Jan. 17, 2015

Let them know

Consider letting people know when you are changing your approach, some might appreciate knowing that you intend on doing so

An Agile Transition can be a difficult thing for those that have previously been responsible for direction or closely monitoring people’s activities. Often, new techniques and approaches need to be learned and practiced.

Even with the most co-operative person trying to make this change can be difficult. I often hear talk of uncooperative managers or middle managers and wonder if they have been given a fair chance to succeed in the new approach.

This is just one example, but you’ll see the same could apply to many situations.

I describe the situation as “Let them Know”.

Here’s a scenario... 

A development manager new to Scrum in charge of 30 people “wants to do the right thing” (their words).

The manager is looking for a place to start changing his behaviour to help the team, the Product Owner and the ScrumMaster succeed.  Sounds good right !?

Through coaching with the manager and with the team’s ScrumMaster and Product Owner, everyone agrees that the next Sprint, they will really change their focus and for the first time, will allow the team to make their own commitment during planning without any influence whatsoever. They also agree that they won’t push the team and assign tasks to get the stories done.

This is of course, the ideal we all have learned. The team making it’s own decision.

In this particular example, the team did not complete their work, or even have any idea of what they needed to do. Planning was inappropriate, the team devolved into complete chaos.

After careful facilitation during their retrospective, the team realized that they did not KNOW that the manager was changing their behaviour.

The resulting retrospective indicated that if they had known they suddenly had this new responsibility, they might have taken it.

There are other questions to be asked about the role of the Product Owner and the ScrumMaster and what they might have done, but for now let's focus on the specific role of the manager in this situation.

Self-organization is a wonderful thing.  But, give your teams a chance (and the managers who are trying to change).  Consider letting people know that you intend on changing your approach and ask them what you can do to support them in this change.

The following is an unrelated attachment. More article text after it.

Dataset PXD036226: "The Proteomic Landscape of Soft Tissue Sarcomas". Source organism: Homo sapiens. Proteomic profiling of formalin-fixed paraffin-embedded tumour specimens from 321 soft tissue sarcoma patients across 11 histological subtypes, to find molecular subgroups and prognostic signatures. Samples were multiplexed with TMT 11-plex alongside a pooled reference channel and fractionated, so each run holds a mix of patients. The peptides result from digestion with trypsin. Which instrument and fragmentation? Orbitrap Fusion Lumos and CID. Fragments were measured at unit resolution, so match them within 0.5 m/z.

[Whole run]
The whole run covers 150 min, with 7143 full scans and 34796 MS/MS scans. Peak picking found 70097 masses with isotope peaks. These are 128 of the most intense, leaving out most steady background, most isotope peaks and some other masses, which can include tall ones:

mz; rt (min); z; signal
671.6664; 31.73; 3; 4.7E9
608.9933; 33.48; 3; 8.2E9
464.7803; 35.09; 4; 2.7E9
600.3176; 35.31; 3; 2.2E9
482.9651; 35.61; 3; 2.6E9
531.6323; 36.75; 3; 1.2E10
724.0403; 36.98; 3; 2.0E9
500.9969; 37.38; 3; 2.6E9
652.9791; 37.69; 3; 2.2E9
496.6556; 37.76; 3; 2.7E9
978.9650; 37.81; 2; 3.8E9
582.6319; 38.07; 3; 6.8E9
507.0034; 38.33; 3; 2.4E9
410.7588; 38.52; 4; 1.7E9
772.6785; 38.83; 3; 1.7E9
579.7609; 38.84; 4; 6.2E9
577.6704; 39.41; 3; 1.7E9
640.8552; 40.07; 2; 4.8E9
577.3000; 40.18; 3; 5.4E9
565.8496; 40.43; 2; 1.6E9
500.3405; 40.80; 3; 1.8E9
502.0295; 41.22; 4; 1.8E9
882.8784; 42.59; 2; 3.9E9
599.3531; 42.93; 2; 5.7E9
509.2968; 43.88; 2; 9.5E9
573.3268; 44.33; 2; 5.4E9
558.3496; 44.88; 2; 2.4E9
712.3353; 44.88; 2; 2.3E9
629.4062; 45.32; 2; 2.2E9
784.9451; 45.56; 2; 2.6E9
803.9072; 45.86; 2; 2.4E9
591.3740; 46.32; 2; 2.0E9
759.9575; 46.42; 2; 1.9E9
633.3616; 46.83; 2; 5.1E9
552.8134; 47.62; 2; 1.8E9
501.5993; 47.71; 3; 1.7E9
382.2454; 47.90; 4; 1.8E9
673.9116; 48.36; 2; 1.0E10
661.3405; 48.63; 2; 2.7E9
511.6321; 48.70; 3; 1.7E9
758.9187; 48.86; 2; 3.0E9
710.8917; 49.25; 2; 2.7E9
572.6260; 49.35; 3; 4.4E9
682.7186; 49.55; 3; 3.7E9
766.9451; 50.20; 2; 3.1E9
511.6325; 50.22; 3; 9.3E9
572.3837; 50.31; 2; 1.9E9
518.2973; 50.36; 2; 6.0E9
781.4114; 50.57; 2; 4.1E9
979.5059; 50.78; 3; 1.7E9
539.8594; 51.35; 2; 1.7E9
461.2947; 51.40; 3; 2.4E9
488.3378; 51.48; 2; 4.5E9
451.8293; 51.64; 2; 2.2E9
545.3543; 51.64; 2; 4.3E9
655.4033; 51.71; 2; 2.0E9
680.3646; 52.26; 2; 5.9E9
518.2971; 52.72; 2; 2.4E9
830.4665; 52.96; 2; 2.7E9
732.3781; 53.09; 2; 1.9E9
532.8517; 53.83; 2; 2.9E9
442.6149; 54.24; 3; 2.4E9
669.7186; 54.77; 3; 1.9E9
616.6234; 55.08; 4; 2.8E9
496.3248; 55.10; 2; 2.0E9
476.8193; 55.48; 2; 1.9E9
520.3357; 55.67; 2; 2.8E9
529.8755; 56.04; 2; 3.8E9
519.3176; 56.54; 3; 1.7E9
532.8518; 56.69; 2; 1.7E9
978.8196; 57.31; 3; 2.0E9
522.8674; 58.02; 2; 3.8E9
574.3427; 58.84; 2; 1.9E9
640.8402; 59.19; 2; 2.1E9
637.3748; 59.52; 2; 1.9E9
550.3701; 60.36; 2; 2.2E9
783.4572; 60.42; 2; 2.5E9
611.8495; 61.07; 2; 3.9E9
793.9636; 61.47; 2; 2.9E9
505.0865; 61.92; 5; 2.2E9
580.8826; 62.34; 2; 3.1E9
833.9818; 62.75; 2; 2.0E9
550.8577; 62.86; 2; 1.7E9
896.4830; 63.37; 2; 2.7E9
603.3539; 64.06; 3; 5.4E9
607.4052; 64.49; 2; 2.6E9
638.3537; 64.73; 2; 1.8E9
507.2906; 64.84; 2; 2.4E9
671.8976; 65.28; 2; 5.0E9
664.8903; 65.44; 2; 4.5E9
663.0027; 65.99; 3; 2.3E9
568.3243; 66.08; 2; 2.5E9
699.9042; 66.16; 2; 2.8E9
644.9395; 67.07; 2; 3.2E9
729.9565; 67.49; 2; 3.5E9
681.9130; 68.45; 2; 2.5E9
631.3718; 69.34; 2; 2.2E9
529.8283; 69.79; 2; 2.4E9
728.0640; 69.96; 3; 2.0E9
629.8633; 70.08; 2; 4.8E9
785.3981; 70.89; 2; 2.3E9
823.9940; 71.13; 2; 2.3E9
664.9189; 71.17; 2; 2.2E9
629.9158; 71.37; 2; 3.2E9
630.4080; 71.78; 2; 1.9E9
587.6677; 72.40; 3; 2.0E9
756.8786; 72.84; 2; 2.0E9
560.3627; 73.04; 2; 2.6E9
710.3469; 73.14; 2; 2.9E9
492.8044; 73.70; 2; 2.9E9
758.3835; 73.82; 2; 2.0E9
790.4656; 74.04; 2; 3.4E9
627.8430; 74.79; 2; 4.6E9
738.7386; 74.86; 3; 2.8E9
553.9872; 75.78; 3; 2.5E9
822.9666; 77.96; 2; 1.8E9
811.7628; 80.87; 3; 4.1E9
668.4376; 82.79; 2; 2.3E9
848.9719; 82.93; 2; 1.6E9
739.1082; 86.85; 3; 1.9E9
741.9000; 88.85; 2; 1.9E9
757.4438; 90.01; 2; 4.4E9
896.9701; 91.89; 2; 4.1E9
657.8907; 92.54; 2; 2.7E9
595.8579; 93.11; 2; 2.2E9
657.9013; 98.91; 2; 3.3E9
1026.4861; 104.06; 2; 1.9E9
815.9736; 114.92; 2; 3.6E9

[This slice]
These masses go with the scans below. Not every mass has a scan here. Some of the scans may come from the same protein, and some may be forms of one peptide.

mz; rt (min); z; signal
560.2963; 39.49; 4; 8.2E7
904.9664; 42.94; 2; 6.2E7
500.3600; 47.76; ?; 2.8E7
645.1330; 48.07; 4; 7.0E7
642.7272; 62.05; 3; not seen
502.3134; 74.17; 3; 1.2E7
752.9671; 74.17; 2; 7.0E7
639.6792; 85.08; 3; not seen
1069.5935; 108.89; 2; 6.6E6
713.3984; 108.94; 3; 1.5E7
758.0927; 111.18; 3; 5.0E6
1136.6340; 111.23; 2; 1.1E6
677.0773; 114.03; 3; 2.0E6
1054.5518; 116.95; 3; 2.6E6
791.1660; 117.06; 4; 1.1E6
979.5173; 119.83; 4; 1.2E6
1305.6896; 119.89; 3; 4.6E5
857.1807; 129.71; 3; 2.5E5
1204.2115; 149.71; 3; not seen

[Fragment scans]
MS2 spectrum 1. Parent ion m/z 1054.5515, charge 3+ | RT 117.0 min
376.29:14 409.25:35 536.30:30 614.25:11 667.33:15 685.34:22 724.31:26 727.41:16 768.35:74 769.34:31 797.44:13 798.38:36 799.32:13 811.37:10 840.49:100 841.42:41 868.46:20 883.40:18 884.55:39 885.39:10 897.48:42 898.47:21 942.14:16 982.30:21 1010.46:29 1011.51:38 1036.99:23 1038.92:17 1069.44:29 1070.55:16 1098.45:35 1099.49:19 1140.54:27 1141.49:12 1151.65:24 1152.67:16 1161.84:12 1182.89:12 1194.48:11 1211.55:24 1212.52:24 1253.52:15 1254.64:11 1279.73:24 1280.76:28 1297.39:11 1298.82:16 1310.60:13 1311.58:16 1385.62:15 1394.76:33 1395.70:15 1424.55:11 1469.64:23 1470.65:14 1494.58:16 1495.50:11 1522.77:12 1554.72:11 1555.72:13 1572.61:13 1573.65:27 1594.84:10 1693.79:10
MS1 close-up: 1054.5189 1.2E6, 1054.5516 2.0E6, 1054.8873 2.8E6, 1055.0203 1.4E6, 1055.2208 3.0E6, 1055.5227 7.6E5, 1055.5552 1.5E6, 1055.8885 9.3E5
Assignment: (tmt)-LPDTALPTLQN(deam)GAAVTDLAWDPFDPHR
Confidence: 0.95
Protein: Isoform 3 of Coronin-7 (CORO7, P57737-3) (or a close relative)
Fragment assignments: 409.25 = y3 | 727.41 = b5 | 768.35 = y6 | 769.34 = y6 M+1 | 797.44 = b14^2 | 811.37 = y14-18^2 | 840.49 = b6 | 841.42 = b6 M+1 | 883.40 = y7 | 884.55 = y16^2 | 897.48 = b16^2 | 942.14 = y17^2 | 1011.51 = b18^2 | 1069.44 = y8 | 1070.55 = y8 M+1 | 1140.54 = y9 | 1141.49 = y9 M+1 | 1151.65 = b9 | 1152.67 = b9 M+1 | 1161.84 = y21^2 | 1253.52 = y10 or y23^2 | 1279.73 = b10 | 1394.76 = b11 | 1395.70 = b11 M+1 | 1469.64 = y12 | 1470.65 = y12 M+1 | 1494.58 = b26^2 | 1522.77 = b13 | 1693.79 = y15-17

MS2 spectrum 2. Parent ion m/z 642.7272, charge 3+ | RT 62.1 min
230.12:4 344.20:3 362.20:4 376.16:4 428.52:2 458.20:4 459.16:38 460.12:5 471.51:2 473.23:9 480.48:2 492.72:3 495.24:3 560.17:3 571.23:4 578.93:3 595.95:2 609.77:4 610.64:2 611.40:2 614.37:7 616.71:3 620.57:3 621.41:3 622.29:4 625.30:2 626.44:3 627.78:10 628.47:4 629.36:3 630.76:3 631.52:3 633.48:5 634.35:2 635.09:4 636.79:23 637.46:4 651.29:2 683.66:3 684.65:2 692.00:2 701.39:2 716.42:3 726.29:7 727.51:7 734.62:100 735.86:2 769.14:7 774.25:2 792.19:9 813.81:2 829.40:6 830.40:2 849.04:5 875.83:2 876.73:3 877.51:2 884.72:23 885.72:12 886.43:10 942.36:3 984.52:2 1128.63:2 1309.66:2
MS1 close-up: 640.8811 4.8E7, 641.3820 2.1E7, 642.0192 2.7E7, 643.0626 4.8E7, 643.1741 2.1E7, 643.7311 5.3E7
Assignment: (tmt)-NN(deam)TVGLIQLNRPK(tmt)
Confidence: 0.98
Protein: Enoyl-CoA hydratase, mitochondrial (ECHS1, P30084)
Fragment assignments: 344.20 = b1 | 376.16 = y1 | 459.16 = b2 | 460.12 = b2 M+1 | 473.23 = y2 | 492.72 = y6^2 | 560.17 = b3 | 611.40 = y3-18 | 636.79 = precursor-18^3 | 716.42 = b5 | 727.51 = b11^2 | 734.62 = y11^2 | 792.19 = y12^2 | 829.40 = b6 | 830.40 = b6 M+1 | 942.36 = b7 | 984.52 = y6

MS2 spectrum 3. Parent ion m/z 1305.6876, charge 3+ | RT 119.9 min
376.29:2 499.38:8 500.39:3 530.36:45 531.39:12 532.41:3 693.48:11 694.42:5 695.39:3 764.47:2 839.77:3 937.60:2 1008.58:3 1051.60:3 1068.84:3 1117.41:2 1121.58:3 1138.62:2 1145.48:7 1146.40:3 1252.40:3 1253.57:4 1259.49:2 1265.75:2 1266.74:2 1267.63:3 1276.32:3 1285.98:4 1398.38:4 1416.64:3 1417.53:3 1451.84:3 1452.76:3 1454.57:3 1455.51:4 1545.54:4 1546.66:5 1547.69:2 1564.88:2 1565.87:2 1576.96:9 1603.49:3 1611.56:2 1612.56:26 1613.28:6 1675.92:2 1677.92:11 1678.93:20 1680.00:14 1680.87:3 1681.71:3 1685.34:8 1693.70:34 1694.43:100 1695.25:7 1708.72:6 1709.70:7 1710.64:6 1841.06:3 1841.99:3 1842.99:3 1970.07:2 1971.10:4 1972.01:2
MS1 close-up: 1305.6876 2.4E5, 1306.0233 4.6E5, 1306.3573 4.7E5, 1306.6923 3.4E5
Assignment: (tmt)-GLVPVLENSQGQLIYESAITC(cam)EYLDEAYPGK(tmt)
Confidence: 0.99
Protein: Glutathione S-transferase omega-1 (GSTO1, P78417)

Surely, if they don’t know you changed the rules of the game on them, then it’s really not right to say afterward.  “See, I told you they wouldn’t self-organize”.  The problem might be, do they even know they can?  In many command and control environments, people are not used to having the autonomy to make their own decisions. A sudden change to this without letting people know their new rights (and responsibilities) is just going to result in failure.

Before_After_Switch

Remember, just because you change your behaviour, it doesn’t mean that next Sprint the team will miraculously do so.  You can’t just flick a switch.

Consider letting people know you are changing your approach.  It might not work for everyone, but some might appreciate knowing that you intend on doing so.

They might just surprise you and succeed as opposed to feeling bad because they just didn’t know your approach was changing.

 

Just a thought.

 

 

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Mike Caspar

Mike's background goes back to 1984 when he started his own development company. By 1989 his first team was delivering with an iterative approach and style. Since then, Mike has been helping clients and teams to achieve amazing results in an iterative way. Mike's personal tag lines says it all... "Passionate About Agile"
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Image of mikecaspar

Mike Caspar

Mike's background goes back to 1984 when he started his own development company. By 1989 his first team was delivering with an iterative approach and style. Since then, Mike has been helping clients and teams to achieve amazing results in an iterative way. Mike's personal tag lines says it all... "Passionate About Agile"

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